Tuesday, March 31, 2009

[blog post from NewarkAdvocate.com]

Manufacturing in Ohio


I'm about to fling unsupported mullings about with abandon, so don't say you haven't been warned.

There's been an odd little subtext both here in the blog post lineup at NewarkAdvocate.com and in general discussions around Ohio, saying -- and i paraphrase, perhaps unfairly -- that the era of manufacturing in Ohio is largely over, and that we should get over it, and look to more high tech, third frontier, biotech kind of economic engines.

Everyone seems to agree, and i know of no good reason to argue, that service industries are largely maxed out, as far as jobs and opportunties. You can't really count on generating many long term, family supporting jobs out of service industry work (a waitress can get some raises and up her income a bit, but there's a pretty hard ceiling unless she saves enough tips to buy her own small restaurant and go entrepreneurial).

The travel and tourism industry wisely points out that their field is at least one kind of job that can't be outsourced -- you can't send those jobs overseas. True enough, and local direct services whether food service, health care, or custom retail tend to stay put, although you might be surprised by how much unseen backroom work can be sent to Bangalore (like the Orange County Register newspaper sending copy editor work to India, no joke).

But i'm curious about manufacturing, the basic task of taking raw materials and doing some of the core steps of turning those farmed and mined and mixed substances into finished or near-finished product. For the period after the Civil War until the 1950s, Ohio was a dominant player in manufacturing, building stoves in Newark and aluminum spars in Heath and engine covers in Hebron, et cetera around the state. Dayton made cash registers and adding machines and airplanes, Youngstown made steel to order, and Toledo made scales (thank you, John Denver).

I'll grant you that the sources of steel making are shifting away from Minnesota taconite, Pennsylvania oil, and West Virginia coal and coke, with us as the hot intersection of all that raw material. We're still at a key distribution node, logistically speaking, in relation to the entire Eastern Seaboard as Las Vegas is for the West Coast, and that gets us pear packing and glass panel shaping and rolling assembly line making in Hebron. We're still not that far from the roots of innovation with Games Slayter at Owens-Toledo for fiberglas, and John Weaver's Fyrepel Products and Tectum Panels, or Ev Reese and the beginnings of the national bank card system.

So what i'm wondering about is whether or not we're still dreaming big. Dave Longaberger was onto something, but i fear many feel like they got their civic fingers burnt because the goose didn't lay enough golden eggs. This is a good area to put stuff together that takes some willingness to be cleverly flexible and change over assembly lines in response to market conditions, now in the internet era even more than before Dave died in 1999. Here on the edge of Appalachia, we still have a fairly smart workforce that also prefers some physical labor mixed in with their cogitation, and isn't afraid of getting a bit dirty while calculating machining tolerances; we have access to an urban quality of life for knowledge workers, but also a rural quality that is attractive to those who aren't looking for the 11 pm sushi bar kind of neighborhood to live in, let alone to raise their kids.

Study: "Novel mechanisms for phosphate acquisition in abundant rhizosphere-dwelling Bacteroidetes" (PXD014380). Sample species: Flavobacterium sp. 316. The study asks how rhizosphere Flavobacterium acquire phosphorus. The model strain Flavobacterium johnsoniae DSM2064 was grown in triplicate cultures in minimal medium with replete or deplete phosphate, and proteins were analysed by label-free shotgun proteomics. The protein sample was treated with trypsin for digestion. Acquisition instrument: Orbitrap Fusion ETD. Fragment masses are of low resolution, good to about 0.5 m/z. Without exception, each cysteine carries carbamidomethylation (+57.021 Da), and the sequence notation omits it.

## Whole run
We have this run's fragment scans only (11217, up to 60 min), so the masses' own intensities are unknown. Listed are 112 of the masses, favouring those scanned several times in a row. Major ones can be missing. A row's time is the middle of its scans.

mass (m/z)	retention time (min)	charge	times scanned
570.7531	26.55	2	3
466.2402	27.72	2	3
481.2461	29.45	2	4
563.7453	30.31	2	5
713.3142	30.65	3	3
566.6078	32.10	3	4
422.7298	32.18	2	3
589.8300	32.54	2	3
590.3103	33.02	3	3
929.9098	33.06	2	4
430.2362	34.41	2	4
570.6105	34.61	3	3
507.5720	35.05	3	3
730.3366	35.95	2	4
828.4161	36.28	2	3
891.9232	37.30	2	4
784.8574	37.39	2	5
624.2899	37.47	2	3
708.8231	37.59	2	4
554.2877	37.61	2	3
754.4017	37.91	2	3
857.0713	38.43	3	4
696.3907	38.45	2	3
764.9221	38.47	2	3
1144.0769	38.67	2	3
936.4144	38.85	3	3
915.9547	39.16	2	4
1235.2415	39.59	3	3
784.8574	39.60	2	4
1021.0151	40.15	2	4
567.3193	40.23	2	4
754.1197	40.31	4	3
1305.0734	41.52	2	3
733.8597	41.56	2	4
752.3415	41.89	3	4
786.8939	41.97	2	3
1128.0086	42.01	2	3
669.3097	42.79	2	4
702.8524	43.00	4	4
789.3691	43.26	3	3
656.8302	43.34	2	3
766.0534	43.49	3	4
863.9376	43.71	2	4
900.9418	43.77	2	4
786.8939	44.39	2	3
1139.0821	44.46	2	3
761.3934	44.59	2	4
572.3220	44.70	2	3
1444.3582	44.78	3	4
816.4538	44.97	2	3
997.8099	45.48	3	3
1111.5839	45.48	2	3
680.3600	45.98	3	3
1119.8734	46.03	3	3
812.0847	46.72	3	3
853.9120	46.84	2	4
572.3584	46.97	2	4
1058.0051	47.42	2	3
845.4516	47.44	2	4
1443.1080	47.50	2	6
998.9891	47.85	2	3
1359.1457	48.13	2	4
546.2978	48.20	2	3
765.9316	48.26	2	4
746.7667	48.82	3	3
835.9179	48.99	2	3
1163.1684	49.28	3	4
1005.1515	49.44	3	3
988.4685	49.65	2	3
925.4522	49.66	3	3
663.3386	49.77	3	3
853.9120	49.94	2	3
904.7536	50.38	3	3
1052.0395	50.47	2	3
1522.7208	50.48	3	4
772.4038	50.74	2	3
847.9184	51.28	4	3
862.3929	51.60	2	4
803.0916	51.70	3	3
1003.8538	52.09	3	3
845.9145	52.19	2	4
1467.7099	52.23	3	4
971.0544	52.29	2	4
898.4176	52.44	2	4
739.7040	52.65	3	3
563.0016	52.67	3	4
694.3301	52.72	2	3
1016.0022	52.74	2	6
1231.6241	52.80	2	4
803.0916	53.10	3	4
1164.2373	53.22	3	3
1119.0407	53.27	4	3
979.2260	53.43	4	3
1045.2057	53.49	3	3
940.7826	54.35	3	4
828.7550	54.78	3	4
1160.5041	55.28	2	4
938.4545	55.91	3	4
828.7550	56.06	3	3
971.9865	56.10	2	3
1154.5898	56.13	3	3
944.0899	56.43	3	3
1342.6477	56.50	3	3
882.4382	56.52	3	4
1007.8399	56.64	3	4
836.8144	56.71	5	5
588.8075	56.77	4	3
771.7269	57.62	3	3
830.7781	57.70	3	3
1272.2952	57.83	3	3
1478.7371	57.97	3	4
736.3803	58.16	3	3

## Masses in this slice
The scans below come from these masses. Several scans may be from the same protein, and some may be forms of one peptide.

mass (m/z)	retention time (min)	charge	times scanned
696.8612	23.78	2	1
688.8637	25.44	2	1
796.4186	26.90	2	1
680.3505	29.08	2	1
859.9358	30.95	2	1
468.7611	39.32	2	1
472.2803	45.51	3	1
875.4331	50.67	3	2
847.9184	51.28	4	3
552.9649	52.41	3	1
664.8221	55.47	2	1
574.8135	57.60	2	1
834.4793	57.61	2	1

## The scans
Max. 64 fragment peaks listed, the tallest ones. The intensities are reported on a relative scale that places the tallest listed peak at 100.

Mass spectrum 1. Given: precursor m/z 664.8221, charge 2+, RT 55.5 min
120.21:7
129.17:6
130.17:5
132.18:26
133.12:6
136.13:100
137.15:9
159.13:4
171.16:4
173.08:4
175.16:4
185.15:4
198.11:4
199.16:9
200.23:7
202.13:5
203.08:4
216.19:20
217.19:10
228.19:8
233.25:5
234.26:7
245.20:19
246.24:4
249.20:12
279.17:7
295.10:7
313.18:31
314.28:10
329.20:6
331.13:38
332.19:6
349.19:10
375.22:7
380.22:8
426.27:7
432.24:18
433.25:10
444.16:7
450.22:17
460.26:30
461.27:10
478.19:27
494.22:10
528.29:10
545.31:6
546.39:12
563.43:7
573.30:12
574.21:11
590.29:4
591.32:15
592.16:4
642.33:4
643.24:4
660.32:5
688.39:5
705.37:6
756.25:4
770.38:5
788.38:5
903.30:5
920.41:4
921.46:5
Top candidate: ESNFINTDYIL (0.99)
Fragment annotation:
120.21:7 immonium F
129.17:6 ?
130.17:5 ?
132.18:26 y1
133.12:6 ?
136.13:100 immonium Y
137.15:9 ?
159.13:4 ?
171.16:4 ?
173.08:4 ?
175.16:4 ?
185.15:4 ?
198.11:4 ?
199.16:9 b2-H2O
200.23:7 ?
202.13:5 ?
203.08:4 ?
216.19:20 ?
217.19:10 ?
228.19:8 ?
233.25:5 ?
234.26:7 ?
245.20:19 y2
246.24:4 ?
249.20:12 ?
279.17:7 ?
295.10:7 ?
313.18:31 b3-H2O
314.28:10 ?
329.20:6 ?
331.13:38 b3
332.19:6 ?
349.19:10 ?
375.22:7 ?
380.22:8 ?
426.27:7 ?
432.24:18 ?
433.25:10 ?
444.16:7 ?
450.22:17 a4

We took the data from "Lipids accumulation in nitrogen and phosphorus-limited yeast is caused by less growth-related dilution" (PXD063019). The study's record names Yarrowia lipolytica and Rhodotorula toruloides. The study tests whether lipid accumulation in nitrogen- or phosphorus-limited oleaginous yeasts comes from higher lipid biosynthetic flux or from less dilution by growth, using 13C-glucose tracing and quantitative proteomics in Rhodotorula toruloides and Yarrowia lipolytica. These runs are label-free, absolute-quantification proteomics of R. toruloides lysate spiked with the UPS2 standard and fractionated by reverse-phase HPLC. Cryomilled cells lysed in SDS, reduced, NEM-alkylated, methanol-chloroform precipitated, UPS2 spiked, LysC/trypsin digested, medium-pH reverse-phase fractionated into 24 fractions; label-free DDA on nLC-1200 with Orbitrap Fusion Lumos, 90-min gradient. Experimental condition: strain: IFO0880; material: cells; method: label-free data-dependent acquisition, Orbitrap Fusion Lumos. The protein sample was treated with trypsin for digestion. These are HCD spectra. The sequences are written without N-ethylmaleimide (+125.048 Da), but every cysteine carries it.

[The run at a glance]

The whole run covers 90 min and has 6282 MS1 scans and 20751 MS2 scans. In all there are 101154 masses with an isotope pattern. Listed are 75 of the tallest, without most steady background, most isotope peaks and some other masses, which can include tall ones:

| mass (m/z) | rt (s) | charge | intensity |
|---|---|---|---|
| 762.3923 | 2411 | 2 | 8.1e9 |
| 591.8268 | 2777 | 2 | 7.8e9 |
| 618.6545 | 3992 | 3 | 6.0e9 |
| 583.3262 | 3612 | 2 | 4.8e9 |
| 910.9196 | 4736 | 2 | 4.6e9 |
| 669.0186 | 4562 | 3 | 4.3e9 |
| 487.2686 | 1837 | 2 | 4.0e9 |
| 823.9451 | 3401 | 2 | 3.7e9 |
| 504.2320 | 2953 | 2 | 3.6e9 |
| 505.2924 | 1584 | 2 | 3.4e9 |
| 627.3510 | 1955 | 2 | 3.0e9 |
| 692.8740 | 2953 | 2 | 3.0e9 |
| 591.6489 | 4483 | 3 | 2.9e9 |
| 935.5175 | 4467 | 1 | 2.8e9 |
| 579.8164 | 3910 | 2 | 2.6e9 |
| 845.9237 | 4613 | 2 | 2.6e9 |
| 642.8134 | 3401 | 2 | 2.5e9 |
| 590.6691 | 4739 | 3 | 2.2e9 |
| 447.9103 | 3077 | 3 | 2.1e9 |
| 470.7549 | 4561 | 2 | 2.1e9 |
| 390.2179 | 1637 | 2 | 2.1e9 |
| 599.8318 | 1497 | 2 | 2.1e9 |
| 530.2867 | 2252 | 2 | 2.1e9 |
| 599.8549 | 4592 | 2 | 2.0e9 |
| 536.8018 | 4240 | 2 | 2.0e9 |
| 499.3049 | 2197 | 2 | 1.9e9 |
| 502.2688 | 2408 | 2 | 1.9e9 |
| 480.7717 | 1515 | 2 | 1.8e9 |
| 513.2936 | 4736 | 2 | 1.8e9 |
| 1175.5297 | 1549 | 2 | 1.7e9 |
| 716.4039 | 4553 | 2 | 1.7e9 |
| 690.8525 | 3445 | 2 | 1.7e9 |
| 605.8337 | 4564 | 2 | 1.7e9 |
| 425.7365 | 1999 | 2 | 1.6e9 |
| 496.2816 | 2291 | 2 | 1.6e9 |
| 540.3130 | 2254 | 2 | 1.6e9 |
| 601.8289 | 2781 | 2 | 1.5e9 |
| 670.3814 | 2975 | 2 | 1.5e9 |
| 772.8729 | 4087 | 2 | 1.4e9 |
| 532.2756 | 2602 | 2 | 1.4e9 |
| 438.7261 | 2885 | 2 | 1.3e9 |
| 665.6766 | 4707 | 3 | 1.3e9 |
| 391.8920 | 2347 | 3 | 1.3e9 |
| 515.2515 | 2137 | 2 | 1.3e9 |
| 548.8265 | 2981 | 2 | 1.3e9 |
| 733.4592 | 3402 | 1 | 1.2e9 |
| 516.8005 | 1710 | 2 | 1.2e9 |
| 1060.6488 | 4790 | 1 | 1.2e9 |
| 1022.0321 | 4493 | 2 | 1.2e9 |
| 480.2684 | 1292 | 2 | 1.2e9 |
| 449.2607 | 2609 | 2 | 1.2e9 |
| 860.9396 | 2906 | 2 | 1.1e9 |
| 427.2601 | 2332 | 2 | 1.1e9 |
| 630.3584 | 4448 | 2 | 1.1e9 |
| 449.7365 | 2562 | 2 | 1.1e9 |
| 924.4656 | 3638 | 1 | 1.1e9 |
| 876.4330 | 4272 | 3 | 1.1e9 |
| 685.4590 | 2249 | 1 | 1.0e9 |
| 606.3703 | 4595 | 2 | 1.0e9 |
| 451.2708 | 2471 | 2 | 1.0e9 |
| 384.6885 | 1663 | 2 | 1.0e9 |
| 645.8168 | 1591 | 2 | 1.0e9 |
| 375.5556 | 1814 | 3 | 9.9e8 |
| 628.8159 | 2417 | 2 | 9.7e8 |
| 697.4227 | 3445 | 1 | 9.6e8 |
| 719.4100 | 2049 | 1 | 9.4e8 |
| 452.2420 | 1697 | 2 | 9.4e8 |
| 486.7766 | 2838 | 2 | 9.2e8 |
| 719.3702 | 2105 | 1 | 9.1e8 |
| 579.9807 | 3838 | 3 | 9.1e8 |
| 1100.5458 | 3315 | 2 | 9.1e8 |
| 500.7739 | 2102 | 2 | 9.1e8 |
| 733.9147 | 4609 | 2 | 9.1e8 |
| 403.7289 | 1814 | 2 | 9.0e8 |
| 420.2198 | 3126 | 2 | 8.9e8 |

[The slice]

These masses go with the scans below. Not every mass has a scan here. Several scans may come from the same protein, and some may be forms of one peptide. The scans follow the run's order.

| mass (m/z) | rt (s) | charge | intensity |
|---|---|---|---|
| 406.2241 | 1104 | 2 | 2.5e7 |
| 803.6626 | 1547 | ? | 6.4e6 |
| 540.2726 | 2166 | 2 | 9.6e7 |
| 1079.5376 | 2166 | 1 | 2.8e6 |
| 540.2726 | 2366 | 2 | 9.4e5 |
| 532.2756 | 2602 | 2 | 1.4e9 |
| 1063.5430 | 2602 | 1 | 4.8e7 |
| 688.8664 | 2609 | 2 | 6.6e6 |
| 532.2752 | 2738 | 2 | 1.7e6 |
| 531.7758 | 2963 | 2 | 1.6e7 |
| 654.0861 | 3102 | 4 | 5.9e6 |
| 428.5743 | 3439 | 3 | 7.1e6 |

And we still have much in the way of natural gas and even some nearby oil, coal still coming out of the hills to our south and east, and the locational leverage to pull materials together and assemble stuff like heavy industrial equipment and motorized gear, whether hybrid or infernal combustion. We won't be making from scratch much in the way of low cost, disposable consumer product, but we might up our game in packaging and distributing that stuff after it gets this far around the world from Asia, and there's stuff like transmissions and tower framing and table shakers and trackhoes that we oughta still be able to put together and stand behind right here.

There's nothing wrong with biotech and nanotech and alt-tech, but are we chasing the last craze? Is it time to be a bit contrarian, and go back to the future, and chase Kettering and Patterson and Wright and Rockefeller Sr. and Firestone, and maybe even Henry Ford? What would third generation heavy industry look like, and wouldn't it fit really well into Ohio 2010?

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